The cause of death in all types of intestinal obstruction has been so long and so unanimously ascribed to toxemia that the work of a small group who maintain that toxemia is not important in simple high occlusion has been rather generally disregarded. This group comprises the following investigators:
1. Hartwell and Hoguet,1 who in 1912 first called attention to the life-saving properties of salt solution. They believed that its physiologic effect was in the prevention of the dehydration, which they considered to be the chief lethal factor.
2. Gamble and McIver,2 who believed that in these cases death is due primarily to the loss of the electrolytes sodium and chlorine, with secondary inability of the tissues to maintain their normal fluid content.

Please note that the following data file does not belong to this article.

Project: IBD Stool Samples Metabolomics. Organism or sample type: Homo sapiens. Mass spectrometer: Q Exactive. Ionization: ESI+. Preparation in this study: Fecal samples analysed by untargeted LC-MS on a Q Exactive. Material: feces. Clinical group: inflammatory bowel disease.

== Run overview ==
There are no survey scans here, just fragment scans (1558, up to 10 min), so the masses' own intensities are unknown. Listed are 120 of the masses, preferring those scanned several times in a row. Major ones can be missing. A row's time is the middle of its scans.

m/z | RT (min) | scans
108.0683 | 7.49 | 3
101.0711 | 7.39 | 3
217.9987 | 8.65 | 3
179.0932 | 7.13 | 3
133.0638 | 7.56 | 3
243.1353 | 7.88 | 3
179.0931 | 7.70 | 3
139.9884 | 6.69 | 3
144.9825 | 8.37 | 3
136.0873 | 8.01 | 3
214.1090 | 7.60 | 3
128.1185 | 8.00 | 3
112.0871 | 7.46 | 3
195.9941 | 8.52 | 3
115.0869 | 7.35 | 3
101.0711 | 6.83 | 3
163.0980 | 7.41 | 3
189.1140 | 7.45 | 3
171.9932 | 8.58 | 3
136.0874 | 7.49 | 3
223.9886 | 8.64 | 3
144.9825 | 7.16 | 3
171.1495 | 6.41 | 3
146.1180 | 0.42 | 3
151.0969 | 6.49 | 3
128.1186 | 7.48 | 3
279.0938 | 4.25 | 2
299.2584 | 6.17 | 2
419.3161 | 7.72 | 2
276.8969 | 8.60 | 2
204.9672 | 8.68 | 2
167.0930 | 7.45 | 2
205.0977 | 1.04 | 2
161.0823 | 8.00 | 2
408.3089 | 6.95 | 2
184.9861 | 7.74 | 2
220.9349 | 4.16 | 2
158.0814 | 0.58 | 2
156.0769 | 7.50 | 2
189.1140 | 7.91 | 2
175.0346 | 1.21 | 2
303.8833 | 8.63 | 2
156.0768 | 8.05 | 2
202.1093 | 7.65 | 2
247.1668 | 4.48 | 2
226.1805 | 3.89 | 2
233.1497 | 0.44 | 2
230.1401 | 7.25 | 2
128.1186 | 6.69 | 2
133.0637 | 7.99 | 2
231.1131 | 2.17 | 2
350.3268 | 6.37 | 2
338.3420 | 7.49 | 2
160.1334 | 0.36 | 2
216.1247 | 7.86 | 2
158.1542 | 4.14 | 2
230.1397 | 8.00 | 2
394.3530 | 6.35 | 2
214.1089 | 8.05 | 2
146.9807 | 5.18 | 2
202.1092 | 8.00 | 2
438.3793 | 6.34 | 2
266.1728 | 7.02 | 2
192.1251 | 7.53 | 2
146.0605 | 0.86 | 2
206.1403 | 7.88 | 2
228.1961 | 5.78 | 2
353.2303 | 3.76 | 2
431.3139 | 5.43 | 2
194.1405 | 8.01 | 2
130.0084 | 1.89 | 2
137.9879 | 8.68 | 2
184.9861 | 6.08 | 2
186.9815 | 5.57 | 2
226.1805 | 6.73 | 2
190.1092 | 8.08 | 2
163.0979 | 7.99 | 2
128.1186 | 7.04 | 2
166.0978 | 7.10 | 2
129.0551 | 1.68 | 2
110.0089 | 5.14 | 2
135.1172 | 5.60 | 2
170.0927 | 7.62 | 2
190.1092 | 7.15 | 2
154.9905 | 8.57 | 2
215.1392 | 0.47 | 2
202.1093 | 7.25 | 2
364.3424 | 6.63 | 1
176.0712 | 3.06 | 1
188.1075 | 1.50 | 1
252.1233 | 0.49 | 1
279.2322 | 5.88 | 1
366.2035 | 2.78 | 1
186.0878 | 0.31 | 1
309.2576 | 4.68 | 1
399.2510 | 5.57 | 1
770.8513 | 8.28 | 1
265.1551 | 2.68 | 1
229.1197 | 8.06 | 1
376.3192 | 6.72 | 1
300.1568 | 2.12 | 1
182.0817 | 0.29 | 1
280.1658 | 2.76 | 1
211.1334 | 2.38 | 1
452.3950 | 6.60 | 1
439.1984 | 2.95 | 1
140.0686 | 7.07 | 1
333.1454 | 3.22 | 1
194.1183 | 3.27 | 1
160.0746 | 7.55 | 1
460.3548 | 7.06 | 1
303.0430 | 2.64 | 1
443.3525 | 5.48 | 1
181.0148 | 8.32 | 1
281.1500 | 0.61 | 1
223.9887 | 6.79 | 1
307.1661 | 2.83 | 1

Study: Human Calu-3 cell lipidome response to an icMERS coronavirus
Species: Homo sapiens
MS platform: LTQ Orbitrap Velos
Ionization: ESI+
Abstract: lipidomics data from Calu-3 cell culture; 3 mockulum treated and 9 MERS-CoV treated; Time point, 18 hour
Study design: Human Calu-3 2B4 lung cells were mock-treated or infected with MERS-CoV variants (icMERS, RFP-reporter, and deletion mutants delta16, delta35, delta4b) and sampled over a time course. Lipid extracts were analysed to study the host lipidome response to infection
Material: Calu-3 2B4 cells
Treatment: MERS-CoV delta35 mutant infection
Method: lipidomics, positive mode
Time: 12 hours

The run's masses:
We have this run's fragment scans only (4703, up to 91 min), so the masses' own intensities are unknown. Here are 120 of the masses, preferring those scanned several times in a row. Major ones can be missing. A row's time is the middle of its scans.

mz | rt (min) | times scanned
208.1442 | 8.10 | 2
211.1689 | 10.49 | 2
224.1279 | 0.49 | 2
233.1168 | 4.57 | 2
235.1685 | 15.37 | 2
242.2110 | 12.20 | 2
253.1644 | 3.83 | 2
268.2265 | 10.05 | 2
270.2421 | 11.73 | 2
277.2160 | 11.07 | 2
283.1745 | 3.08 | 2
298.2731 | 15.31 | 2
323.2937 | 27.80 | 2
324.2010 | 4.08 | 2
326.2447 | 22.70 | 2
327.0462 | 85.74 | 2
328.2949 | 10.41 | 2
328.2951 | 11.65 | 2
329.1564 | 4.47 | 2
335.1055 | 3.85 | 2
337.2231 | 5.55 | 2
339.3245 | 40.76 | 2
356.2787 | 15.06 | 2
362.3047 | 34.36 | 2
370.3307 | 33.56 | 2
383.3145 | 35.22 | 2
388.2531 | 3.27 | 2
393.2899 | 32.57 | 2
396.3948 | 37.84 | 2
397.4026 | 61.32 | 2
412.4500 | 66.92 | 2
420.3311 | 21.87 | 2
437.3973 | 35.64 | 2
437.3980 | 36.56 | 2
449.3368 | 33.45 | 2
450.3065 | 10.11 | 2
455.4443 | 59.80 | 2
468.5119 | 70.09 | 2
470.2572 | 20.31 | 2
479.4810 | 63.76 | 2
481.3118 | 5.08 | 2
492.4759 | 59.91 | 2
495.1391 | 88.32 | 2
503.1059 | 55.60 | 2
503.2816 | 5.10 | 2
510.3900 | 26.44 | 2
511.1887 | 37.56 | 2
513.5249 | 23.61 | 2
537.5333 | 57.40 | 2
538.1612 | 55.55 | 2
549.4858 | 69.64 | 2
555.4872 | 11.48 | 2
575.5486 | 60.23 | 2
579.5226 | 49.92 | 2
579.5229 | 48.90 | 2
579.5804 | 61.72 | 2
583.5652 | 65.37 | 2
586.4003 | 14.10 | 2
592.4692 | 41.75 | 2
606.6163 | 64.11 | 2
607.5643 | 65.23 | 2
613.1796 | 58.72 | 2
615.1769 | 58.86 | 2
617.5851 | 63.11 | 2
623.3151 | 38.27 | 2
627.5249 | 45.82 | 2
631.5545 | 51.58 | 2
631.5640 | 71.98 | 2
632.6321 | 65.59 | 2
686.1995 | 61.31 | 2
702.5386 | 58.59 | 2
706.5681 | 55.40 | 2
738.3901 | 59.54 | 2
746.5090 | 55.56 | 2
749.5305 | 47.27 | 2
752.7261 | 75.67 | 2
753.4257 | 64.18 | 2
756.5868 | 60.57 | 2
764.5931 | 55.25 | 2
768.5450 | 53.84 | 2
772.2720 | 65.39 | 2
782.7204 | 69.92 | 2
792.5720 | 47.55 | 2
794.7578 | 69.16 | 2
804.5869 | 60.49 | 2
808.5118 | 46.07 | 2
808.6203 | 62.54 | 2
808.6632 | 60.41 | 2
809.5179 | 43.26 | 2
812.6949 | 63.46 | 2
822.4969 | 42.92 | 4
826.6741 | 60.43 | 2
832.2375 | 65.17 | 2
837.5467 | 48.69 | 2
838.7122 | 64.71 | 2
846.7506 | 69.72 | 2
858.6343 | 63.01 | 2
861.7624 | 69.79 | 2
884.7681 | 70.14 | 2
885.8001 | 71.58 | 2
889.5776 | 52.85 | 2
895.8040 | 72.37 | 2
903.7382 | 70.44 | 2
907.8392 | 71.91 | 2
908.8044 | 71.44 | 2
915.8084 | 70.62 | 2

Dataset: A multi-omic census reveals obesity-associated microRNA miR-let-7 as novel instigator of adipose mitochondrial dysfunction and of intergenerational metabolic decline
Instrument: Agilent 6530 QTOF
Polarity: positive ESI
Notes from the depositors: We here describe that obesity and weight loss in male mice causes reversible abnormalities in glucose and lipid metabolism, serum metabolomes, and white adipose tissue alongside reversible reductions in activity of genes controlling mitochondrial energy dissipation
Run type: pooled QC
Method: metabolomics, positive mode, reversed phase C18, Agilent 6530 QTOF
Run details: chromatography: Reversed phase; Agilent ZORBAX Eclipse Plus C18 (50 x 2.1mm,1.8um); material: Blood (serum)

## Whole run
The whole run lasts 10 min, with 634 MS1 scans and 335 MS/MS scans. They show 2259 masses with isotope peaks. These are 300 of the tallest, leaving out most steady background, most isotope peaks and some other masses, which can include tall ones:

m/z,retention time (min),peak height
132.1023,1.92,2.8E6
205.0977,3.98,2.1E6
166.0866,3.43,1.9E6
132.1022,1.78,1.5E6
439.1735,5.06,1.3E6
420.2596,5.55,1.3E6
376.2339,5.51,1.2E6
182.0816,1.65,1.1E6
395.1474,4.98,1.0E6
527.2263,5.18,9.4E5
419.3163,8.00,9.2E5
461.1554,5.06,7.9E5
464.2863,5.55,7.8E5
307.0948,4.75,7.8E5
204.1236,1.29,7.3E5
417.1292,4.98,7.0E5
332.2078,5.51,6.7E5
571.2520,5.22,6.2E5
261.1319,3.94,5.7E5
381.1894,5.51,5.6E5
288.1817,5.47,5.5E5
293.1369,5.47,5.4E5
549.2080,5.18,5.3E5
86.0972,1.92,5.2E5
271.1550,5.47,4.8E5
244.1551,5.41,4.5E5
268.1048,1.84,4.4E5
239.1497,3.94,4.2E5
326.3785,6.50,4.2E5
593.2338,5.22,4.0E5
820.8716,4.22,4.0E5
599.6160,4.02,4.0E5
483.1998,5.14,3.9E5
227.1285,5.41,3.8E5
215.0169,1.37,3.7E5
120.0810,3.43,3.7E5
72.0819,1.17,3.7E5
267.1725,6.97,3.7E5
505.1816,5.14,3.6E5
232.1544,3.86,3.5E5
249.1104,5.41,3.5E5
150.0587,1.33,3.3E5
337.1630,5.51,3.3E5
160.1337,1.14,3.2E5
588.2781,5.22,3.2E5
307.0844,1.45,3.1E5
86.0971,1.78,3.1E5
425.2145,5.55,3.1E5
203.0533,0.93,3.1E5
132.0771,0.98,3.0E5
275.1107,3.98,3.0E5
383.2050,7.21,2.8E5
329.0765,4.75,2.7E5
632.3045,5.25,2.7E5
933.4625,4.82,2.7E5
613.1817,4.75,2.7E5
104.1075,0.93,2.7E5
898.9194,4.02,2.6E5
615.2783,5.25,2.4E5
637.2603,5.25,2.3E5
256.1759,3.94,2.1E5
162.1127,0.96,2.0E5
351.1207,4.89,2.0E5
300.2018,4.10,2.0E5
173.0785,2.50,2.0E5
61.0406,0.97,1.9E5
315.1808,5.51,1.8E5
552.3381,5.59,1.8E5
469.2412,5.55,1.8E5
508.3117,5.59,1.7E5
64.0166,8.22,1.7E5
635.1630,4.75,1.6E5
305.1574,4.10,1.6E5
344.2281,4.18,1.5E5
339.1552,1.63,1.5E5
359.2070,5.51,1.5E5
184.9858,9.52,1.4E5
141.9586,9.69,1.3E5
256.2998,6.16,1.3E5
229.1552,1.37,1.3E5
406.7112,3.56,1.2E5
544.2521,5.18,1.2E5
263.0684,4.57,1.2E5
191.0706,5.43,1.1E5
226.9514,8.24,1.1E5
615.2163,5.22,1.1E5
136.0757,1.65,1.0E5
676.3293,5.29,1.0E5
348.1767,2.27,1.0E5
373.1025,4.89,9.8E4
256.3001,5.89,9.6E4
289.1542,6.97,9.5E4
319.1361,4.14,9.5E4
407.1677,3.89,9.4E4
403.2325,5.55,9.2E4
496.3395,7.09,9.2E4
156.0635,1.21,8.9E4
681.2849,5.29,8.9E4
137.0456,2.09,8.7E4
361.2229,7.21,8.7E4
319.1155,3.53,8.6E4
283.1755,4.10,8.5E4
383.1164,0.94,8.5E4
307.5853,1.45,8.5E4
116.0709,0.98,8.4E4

3. White and Bridge,3 who pointed out that since salt is lost from all the viscera, muscles and skin, as well as from the
WHITE JC, FENDER FA. THE CAUSE OF DEATH IN UNCOMPLICATED HIGH INTESTINAL OBSTRUCTION: EXPERIMENTAL EVIDENCE TO SHOW THAT DEATH IS DUE NOT TO TOXEMIA, BUT TO LOSS OF DIGESTIVE FLUIDS AND SALTS. Arch Surg. 1930;20(6):897–905. doi:10.1001/archsurg.1930.01150120015002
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